Total solar eclipse totally explained: A chat with UMSL astronomer Bruce Wilking
Are you ready for the Aug. 21 total solar eclipse?
Maybe you’ve made viewing plans. You might even have purchased your eclipse glasses. But do you have your eclipse basics down? And besides looking up to the sky, do you know what else to look for and what to expect on the ground?
Bruce Wilking, a professor of astronomy at the University of Missouri–St. Louis, is here to fill you in as he answers UMSL Daily’s solar eclipse questions.
Learn more before the campus viewing event Monday at 12:30 p.m. on the Millennium Student Center patio. Just outside the path of totality, UMSL’s campus will see 99.93 percent of the sun obscured by the moon.
What are the logistics of a total solar eclipse?
A total solar eclipse occurs when the moon completely blocks the sun, and the moon’s shadow reaches the Earth. It is an accident of nature that the moon and sun have the same angular size in the sky. The sun is 400 times larger but 400 times farther away than the moon. Of the three types of solar eclipses, it is considered the most spectacular.
Why is this eclipse so special?
The alignment for an eclipse only occurs once or twice a year. Also, the moon’s shadow is only a few hundred miles wide, and it passes over only a select part of the Earth’s oceans or continents.
The chance that it will pass over your area that once or twice a year is extremely low, making it truly a once-in-a-lifetime event at a given location.
What should we expect when the solar eclipse happens?
From the UMSL campus it will get noticeably darker (like twilight) and the temperature will drop a few degrees. But the eclipse will not be total from the UMSL campus, so it will never get completely dark. Where the eclipse is total, it will be dark enough to see the stars come out, provided there are no clouds.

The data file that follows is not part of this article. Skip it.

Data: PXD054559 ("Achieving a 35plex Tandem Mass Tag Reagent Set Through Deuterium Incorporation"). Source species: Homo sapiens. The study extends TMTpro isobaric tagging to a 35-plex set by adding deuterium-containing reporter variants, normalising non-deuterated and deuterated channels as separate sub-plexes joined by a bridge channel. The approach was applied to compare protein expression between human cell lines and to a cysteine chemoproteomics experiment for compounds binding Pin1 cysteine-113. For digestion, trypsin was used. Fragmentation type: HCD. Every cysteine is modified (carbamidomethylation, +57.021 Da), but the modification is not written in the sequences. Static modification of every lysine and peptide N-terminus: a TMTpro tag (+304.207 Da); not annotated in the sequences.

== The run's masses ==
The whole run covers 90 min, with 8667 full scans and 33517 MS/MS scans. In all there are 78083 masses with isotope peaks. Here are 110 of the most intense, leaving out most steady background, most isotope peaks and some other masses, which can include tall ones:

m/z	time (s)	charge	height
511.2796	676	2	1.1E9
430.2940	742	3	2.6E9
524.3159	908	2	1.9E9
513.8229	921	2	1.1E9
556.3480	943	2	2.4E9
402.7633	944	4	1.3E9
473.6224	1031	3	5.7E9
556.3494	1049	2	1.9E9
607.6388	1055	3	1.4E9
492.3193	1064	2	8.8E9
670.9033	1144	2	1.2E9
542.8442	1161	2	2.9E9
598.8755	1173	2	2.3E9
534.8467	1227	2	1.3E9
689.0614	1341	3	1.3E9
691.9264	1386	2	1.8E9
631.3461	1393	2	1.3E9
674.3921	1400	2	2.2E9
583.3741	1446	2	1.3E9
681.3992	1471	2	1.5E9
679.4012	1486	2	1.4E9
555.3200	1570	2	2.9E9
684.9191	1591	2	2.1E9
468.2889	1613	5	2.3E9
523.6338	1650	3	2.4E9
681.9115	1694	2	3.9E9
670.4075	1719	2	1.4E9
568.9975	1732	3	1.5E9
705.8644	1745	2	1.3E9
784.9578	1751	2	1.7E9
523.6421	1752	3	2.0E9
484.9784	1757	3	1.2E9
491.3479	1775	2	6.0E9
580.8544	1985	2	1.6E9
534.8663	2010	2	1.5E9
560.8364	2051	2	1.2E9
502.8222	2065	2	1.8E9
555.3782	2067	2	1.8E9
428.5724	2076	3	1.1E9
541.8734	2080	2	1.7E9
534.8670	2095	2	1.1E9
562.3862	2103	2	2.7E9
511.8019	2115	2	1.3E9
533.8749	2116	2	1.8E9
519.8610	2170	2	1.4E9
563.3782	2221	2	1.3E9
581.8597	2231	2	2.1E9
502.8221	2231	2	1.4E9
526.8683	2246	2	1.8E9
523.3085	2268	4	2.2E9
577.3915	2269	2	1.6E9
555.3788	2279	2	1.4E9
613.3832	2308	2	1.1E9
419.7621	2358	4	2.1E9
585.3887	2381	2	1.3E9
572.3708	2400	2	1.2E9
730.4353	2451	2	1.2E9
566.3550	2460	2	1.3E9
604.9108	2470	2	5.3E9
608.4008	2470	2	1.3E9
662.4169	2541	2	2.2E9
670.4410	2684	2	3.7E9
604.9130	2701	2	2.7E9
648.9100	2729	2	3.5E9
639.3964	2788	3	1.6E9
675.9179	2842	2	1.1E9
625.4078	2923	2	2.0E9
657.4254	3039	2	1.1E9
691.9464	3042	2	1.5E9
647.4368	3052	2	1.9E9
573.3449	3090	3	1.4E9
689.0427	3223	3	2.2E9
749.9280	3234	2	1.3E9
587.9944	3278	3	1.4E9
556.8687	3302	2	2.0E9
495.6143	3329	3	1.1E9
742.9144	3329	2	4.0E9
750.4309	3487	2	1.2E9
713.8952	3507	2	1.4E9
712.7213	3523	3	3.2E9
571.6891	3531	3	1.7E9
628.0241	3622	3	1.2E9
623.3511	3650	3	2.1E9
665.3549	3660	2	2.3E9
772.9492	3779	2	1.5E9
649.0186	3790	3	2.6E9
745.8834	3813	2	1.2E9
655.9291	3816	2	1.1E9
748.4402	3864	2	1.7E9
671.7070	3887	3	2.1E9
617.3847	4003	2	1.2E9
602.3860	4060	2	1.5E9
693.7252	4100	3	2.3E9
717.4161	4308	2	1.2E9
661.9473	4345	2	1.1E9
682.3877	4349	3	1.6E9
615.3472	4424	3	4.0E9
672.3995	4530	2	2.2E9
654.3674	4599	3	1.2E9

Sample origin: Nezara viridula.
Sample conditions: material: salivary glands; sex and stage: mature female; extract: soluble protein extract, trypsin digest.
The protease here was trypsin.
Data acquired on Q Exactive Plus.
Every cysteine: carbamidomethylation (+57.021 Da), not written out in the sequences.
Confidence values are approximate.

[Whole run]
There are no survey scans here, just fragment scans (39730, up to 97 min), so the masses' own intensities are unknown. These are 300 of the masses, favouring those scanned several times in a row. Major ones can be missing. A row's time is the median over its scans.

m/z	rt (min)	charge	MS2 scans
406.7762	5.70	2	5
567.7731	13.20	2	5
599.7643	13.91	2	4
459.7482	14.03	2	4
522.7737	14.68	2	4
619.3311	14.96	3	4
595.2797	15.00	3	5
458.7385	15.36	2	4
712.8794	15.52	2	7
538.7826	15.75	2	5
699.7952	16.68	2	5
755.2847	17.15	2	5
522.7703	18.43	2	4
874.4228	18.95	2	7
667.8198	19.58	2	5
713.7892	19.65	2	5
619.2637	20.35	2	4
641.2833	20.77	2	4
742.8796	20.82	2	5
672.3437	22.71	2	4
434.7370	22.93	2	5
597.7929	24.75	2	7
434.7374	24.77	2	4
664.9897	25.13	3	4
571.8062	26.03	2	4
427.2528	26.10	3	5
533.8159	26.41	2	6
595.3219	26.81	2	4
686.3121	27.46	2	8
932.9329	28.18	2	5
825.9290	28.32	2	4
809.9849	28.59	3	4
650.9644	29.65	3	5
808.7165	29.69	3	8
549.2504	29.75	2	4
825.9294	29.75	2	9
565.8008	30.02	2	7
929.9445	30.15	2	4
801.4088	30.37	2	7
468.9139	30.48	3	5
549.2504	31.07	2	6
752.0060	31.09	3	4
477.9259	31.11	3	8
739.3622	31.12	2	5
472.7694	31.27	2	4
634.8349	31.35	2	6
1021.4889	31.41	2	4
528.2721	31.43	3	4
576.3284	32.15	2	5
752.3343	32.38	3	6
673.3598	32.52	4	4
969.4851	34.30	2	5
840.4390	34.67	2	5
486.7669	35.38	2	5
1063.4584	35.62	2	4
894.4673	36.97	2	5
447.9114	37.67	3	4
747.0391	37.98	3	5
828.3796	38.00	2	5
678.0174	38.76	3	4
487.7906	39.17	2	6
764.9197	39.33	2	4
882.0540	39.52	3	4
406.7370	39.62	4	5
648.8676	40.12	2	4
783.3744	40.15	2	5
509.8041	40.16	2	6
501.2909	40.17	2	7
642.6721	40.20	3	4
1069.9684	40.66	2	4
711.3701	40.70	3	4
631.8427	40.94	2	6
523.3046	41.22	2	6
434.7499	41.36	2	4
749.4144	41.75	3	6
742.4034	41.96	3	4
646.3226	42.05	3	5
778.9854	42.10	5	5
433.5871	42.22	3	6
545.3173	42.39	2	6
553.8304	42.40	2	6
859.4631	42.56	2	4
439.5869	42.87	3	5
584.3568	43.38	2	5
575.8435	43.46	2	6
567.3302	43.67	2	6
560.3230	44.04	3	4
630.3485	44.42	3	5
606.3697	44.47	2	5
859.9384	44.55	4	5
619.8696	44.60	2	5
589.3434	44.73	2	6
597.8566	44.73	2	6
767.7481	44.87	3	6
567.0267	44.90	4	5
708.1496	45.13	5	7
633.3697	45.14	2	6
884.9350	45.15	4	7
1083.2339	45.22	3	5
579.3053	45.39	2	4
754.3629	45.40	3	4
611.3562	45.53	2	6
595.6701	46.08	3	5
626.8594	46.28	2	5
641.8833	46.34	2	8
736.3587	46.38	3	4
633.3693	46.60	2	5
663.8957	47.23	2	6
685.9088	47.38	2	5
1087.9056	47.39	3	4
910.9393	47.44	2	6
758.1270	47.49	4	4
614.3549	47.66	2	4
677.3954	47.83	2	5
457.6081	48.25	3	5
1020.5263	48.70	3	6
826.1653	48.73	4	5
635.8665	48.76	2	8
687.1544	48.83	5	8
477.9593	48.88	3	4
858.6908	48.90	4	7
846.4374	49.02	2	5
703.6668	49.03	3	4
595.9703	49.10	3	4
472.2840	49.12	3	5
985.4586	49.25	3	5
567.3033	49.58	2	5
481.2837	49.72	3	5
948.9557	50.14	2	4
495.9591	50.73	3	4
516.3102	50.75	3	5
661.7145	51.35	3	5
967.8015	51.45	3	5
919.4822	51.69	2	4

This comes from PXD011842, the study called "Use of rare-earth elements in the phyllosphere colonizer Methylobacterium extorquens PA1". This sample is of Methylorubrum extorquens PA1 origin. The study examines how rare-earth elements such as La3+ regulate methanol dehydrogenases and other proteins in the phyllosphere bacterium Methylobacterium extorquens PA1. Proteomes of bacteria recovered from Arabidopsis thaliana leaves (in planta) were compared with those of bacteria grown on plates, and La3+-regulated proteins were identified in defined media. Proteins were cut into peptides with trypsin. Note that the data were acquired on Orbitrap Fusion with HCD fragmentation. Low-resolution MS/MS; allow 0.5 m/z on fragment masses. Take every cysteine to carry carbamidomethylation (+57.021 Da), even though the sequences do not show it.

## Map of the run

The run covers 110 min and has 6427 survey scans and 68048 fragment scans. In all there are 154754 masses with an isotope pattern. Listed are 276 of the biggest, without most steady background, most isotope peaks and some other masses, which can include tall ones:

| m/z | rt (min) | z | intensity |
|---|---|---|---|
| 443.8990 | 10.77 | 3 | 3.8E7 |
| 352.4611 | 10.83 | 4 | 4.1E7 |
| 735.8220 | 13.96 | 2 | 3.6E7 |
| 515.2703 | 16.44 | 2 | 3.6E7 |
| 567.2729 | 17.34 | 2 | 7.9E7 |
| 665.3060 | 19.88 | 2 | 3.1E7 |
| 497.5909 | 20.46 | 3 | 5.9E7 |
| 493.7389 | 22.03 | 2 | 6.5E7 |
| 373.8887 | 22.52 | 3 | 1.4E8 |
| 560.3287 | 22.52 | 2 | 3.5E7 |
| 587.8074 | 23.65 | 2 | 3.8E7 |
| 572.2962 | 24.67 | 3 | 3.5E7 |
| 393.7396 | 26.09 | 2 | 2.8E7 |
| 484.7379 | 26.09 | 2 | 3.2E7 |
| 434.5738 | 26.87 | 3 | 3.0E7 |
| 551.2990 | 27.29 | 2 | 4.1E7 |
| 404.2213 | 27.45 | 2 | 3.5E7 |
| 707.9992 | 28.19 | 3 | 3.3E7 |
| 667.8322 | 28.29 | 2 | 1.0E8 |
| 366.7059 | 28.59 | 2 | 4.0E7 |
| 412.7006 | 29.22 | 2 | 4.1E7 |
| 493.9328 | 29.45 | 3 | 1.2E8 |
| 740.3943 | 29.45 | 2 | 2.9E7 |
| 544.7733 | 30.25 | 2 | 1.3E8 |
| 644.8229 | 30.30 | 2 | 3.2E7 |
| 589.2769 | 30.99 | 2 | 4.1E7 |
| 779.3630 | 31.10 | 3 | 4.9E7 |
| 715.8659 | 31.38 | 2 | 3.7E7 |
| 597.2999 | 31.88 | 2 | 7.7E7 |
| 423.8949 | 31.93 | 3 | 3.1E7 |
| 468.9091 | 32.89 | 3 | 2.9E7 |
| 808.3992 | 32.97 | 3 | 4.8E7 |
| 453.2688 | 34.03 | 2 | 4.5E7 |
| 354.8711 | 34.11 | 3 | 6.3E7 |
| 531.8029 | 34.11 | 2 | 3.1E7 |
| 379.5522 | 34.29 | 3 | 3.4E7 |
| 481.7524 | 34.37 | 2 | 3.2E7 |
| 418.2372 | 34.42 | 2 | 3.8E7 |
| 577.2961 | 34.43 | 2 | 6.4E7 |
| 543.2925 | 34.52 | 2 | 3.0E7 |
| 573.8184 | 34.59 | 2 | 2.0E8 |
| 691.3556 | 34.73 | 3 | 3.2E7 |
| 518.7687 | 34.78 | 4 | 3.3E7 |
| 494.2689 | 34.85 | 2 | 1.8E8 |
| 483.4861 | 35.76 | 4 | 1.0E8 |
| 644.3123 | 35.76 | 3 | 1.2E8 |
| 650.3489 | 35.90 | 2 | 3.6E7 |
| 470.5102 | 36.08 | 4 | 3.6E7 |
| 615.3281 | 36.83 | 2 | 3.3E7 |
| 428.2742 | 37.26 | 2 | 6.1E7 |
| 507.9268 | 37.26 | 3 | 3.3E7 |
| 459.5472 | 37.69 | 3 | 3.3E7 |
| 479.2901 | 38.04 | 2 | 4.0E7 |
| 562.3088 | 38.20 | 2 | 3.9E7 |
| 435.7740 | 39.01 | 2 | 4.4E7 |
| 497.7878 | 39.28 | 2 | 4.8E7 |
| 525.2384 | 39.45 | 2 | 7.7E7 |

Besides the moon blocking the sun, what else should people look for during the solar eclipse?
I suggest watching for these four things:
- Baily’s Beads right before or right after totality
- The diamond ring effect shortly before or after totality
- The moon’s shadow, first appearing in the western horizon and sweeping over you at totality. (It is moving at about 1000 mph.)
- The corona, the sun’s two-million degree outer atmosphere that appears during totality
For further instruction, click here to read Wilking’s document prepared for his Astronomy 1050 class.
Have you witnessed a total solar eclipse before?
I have not. We did have an annular eclipse on the UMSL campus in May 1994 that was impressive, but there was always a ring of sunlight surrounding the moon, so you could only look at the sun with eclipse glasses.
Speaking of glasses, what are things to know about viewing the eclipse safely?
You can only view the eclipse from the UMSL campus using eclipse glasses since it will only be a partial eclipse. About 30 minutes south of campus, where the eclipse is total (up to 2.5 minutes), it is safe to look in the direction of the sun without safety glasses. You could view the partial eclipse with a telescope or binoculars provided they have solar filters blocking most of the incoming sunlight. You cannot look at the sun with eclipse glasses through an unfiltered telescope or pair of binoculars as it will melt your glasses.
Short URL: http://blogs.umsl.edu/news/?p=69845